A stunning part of the Museum of Art.
We spent a leisurely day in HK the day after we arrived from Guilin. There’s no surprise here, but we had dim sum once again.
I can’t remember what the restaurant was called. It was in a building where each floor had a different restaurant. That doesn’t help much but that’s fine.
We tried the steamed chicken feet with black bean sauce, youtiao cheung fan (aka zhaliang), and the beef cheung fan. There wasn’t anything special about these three dishes, they’re just your standard dim sum fare.
Aunty recommended the steamed sticky rice. She said it was just like the stuff in lo mai gai. Mom thought the dish was really fragrant and seasoned very well. I had some, but as you probably know by now, I don’t typically like rice unless it’s in the form of congee or rice noodles.
I thought these were red bean-filled sesame balls, but, to the delight of everyone at the table (except me), they were actually filled with a sweet taro paste. I shared a quarter of one. To be honest, it wasn’t bad at all. It was quite a nice change.
We took a nice stroll along the Avenue of Stars after lunch. The weather was a tad muggy, but since we were walking along the harbour front there was a nice breeze. I could’ve spent the day along the harbour front.
A stop at a tourist magnet was included. It was in the middle of a tourist area so it makes perfect sense.
We walked a few blocks and ended up on the top of a parking garage. It was a perfect view for taking night shots of the HK skyline. Aunty said that the spot would be a great spot to watch the nightly light show. It was getting close to dinnertime, so she suggested that we go grab some dinner before coming back. But I wanted to be there for the sunset as well. In the end, we rested our tired feet and waited for the sun to set.
Although my legs were screaming for some rest, I couldn’t help but watch a few young hawks through my camera lens.
Every night at 8pm, A Symphony of Lights begins with narration followed by music, and lights and lasers projected by various buildings along the harbour front. This was so much better than a light show we saw in Guilin – and we didn’t even have to pay for admission!
As sad as it was, I didn’t have a tripod with me. But I improvised and used the railing to stabilize my camera.
Once the light and laser show was over, we turned our attention to filling our stomachs.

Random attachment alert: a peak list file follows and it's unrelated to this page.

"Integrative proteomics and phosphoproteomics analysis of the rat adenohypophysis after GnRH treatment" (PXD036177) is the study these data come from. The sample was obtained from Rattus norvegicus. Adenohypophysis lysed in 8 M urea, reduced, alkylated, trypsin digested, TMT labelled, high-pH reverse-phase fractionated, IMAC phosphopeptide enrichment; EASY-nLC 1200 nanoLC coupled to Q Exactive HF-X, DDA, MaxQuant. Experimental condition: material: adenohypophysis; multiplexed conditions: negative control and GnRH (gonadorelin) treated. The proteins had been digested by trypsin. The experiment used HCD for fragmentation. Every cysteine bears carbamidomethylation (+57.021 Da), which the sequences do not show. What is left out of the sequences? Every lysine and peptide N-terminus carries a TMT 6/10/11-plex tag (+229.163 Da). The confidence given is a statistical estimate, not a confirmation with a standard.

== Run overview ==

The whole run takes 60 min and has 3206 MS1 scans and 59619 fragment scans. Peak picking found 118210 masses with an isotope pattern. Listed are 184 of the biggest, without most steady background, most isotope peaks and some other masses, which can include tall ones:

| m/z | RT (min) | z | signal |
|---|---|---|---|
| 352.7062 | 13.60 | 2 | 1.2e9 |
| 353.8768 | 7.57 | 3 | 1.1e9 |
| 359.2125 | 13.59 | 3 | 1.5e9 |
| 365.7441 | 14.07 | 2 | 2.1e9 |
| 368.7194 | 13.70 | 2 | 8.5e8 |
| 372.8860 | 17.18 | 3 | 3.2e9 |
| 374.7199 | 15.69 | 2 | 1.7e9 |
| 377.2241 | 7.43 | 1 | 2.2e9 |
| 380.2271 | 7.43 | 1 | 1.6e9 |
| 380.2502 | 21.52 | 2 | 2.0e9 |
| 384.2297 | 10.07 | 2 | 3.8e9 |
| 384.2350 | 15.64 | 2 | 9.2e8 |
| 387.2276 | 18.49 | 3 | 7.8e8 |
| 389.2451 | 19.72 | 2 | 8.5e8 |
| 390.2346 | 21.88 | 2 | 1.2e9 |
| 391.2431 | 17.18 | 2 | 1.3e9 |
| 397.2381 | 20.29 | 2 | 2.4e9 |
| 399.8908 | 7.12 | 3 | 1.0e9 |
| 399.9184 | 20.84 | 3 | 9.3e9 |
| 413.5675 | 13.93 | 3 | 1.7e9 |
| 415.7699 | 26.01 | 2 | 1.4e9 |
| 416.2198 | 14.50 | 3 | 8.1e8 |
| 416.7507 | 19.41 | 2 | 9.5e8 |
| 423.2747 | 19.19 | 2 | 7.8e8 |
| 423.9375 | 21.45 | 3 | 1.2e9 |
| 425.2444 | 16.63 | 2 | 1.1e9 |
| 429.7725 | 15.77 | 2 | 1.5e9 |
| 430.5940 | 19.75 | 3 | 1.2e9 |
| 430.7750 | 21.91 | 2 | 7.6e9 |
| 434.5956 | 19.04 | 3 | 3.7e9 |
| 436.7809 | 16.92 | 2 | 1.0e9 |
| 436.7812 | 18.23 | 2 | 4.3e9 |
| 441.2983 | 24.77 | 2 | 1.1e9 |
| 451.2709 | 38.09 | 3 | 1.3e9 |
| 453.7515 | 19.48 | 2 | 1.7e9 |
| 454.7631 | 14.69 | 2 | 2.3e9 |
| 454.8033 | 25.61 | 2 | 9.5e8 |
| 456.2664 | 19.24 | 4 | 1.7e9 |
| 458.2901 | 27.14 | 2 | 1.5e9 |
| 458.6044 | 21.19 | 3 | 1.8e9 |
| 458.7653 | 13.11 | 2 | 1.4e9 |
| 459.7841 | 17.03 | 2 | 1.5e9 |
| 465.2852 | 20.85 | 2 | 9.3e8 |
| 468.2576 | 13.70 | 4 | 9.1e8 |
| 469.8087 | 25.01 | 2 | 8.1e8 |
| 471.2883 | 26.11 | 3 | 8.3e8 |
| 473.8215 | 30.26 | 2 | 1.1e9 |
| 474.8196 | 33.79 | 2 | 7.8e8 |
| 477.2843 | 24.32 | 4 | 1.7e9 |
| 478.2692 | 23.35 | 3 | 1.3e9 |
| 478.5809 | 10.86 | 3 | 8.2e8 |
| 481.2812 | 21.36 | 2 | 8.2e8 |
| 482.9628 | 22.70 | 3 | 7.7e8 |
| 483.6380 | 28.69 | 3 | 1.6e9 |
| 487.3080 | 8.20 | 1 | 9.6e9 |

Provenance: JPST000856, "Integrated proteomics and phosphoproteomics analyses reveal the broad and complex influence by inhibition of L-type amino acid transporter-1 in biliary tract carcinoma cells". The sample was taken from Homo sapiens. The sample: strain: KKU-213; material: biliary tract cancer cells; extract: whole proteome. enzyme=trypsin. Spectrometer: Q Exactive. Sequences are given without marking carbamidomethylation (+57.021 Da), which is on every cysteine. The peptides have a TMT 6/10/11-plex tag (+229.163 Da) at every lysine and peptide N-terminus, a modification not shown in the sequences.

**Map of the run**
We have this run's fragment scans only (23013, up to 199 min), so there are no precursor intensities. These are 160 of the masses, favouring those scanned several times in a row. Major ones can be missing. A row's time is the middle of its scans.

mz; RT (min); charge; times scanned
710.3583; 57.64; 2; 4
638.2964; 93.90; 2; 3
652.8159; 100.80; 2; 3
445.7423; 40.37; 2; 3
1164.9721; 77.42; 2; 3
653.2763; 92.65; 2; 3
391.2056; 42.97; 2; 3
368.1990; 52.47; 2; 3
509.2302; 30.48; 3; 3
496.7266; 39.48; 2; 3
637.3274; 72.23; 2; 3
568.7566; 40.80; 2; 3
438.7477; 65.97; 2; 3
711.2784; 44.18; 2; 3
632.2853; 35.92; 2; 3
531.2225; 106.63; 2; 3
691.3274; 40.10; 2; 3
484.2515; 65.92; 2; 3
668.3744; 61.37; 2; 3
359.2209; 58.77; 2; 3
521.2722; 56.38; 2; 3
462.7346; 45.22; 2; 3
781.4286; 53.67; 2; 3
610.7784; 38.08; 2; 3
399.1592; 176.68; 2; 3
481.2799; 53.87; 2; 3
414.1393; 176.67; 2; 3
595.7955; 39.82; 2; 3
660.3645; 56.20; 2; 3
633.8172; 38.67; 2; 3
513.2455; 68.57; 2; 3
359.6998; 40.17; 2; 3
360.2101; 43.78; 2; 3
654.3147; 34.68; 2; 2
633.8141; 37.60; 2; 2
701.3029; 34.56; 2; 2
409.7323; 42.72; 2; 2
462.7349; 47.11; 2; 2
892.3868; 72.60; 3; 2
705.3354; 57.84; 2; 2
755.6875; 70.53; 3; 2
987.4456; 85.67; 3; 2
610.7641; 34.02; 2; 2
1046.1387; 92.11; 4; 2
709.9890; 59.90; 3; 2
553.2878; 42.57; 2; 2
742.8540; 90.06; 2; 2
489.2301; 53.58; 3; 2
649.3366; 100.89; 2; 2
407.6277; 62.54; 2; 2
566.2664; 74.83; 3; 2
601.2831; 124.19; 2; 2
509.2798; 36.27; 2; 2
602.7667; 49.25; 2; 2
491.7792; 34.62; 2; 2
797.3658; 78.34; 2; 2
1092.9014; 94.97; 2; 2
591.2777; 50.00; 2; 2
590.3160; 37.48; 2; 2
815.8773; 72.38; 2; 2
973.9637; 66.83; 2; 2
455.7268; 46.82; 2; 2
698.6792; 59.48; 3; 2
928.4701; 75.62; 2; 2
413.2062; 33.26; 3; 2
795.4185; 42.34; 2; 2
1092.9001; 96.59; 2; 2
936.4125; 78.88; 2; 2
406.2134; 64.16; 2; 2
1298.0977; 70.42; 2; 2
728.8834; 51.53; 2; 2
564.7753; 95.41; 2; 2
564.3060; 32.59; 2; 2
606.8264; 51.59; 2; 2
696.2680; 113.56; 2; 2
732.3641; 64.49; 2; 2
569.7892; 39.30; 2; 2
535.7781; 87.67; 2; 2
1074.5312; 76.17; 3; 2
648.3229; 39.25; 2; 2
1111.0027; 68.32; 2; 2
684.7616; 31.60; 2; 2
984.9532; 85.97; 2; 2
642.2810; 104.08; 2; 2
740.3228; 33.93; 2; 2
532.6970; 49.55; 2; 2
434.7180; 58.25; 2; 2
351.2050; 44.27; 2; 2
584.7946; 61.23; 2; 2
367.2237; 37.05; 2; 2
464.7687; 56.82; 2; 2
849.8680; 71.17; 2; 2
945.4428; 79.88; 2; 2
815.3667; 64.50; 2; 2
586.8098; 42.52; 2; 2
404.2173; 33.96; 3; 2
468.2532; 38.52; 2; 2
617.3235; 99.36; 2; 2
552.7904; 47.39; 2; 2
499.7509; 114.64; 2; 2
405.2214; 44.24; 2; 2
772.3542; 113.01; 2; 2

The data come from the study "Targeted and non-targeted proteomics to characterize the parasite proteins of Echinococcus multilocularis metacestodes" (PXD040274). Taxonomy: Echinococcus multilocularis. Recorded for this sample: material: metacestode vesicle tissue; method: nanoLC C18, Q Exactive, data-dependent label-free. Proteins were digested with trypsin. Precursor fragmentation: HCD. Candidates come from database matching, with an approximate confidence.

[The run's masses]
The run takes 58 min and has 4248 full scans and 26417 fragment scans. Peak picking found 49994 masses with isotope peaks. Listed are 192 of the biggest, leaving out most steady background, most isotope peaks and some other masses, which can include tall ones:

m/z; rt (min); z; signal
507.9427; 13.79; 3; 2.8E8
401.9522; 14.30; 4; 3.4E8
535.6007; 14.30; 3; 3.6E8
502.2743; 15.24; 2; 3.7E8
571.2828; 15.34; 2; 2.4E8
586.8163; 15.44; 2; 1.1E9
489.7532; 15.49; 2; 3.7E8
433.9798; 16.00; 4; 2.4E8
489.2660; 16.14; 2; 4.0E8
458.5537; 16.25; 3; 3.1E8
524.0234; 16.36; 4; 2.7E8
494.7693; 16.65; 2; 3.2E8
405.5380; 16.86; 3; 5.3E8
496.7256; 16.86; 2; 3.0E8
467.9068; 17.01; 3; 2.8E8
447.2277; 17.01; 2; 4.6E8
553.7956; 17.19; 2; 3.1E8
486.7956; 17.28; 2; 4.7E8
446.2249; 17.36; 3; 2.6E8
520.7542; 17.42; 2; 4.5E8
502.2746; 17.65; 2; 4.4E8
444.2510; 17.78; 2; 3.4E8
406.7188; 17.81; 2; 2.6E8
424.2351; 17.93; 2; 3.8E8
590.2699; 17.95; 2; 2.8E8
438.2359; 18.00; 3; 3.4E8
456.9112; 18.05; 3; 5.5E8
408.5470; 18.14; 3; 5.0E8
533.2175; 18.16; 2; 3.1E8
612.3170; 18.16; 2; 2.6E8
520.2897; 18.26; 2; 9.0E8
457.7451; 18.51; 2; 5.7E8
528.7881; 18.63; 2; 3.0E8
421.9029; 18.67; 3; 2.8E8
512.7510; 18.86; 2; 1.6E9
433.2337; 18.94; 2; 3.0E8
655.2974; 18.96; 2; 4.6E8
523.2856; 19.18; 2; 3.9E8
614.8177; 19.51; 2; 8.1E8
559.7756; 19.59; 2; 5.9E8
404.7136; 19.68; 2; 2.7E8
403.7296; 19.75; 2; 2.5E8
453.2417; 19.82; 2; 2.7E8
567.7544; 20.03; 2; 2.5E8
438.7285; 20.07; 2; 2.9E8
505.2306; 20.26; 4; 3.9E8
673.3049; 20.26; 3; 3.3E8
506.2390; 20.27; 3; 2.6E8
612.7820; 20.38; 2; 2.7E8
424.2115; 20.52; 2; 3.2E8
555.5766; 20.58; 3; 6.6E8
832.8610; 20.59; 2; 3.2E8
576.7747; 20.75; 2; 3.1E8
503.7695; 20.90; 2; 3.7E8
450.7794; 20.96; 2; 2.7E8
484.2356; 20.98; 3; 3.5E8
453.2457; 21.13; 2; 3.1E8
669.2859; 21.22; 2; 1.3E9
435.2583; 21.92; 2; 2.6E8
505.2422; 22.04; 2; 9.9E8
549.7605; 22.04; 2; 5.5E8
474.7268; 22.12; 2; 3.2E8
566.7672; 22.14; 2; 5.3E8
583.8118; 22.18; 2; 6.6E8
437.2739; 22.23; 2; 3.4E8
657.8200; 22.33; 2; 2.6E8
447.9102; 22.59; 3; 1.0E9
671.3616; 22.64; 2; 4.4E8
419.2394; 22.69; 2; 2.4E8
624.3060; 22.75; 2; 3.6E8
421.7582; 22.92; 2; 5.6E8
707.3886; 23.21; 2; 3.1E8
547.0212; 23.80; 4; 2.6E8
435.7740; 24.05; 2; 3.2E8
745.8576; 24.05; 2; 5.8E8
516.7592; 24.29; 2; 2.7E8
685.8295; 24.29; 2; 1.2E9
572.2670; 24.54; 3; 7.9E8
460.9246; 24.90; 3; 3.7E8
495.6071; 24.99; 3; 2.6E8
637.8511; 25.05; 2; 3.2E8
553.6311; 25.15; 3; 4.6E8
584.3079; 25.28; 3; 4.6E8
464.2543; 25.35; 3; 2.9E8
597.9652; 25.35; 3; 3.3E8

Aunty guided us to the Nan Yang Won Korean BBQ restaurant. It was an AYCE (all you can eat) Korean BBQ place. I was quite excited.
There were a variety of things to choose from; bulgogi (marinated meat), samgyupsal (pork belly), seafood, kimchi, pickled veggies, and even chap chae, dukkboki, clams, and fried rice. I'd be satisfied with all of that alone, but they had more to offer.
Their dessert selection wasn’t bad either; Grass jelly (the black stuff to the bottom right of the photo), jello, slices of oranges, cherry tomatoes, and, a few flavours of ice cream (not pictured).
My first plate consisted of a few appetizers. Chap chae, a sad looking dukkboki, a freshly fried spring roll and chicken wing, slices of salmon sashimi and slices of some kind of pork. Great description, eh?
The only thing that stood out to me was the well-seasoned chicken wing. I thought I’d give one a try when I saw them come from the kitchen. Am I ever glad I did. The chicken wings had a crisp coating covering juicy meat.
It tasted even better with a bite of kimchi. Wow, I love Korean food! I loved having a plate of pickled veggies like bean sprouts, cucumbers and daikon.
I only took a few photos at the beginning of the meal before I put away my camera and rolled up my sleeves. The first plate consisted of beef bulgogi, white fish, and spare ribs.
Marinated squid and raw shrimps was the second plate. I lost track of what we ate after these two plates.
The best item that had to be barbequed award goes to… the beef bulgogi. It caramelized on the grill and the fat basted the meat as it cooked. The bulgogi was slightly sweet and the meat was so tender. Deeeeeelish!
I’m not really sure how Korean AYCE BBQ restaurants work, but do they usually have lettuce, herbs, peppers, gochujang (red pepper paste), garlic, and rice? It would’ve been more enjoyable if we were able to wrap what we cooked.
With our eyes glazed over, we slowly made our way out of the restaurant and hopped on a bus. Definitely a sign of a food coma. Everyone teased me because my cheeks were a bit rosy, but when I looked at everyone else, they all had rosy cheeks too! The food was so good that our cheeks were pink with satisfaction.
We past by the bright Bank of China Tower on our way back to Aunty’s place.
More links from the Tea in Asia 2011 trip:
More links from the Tea in Asia 2011 trip: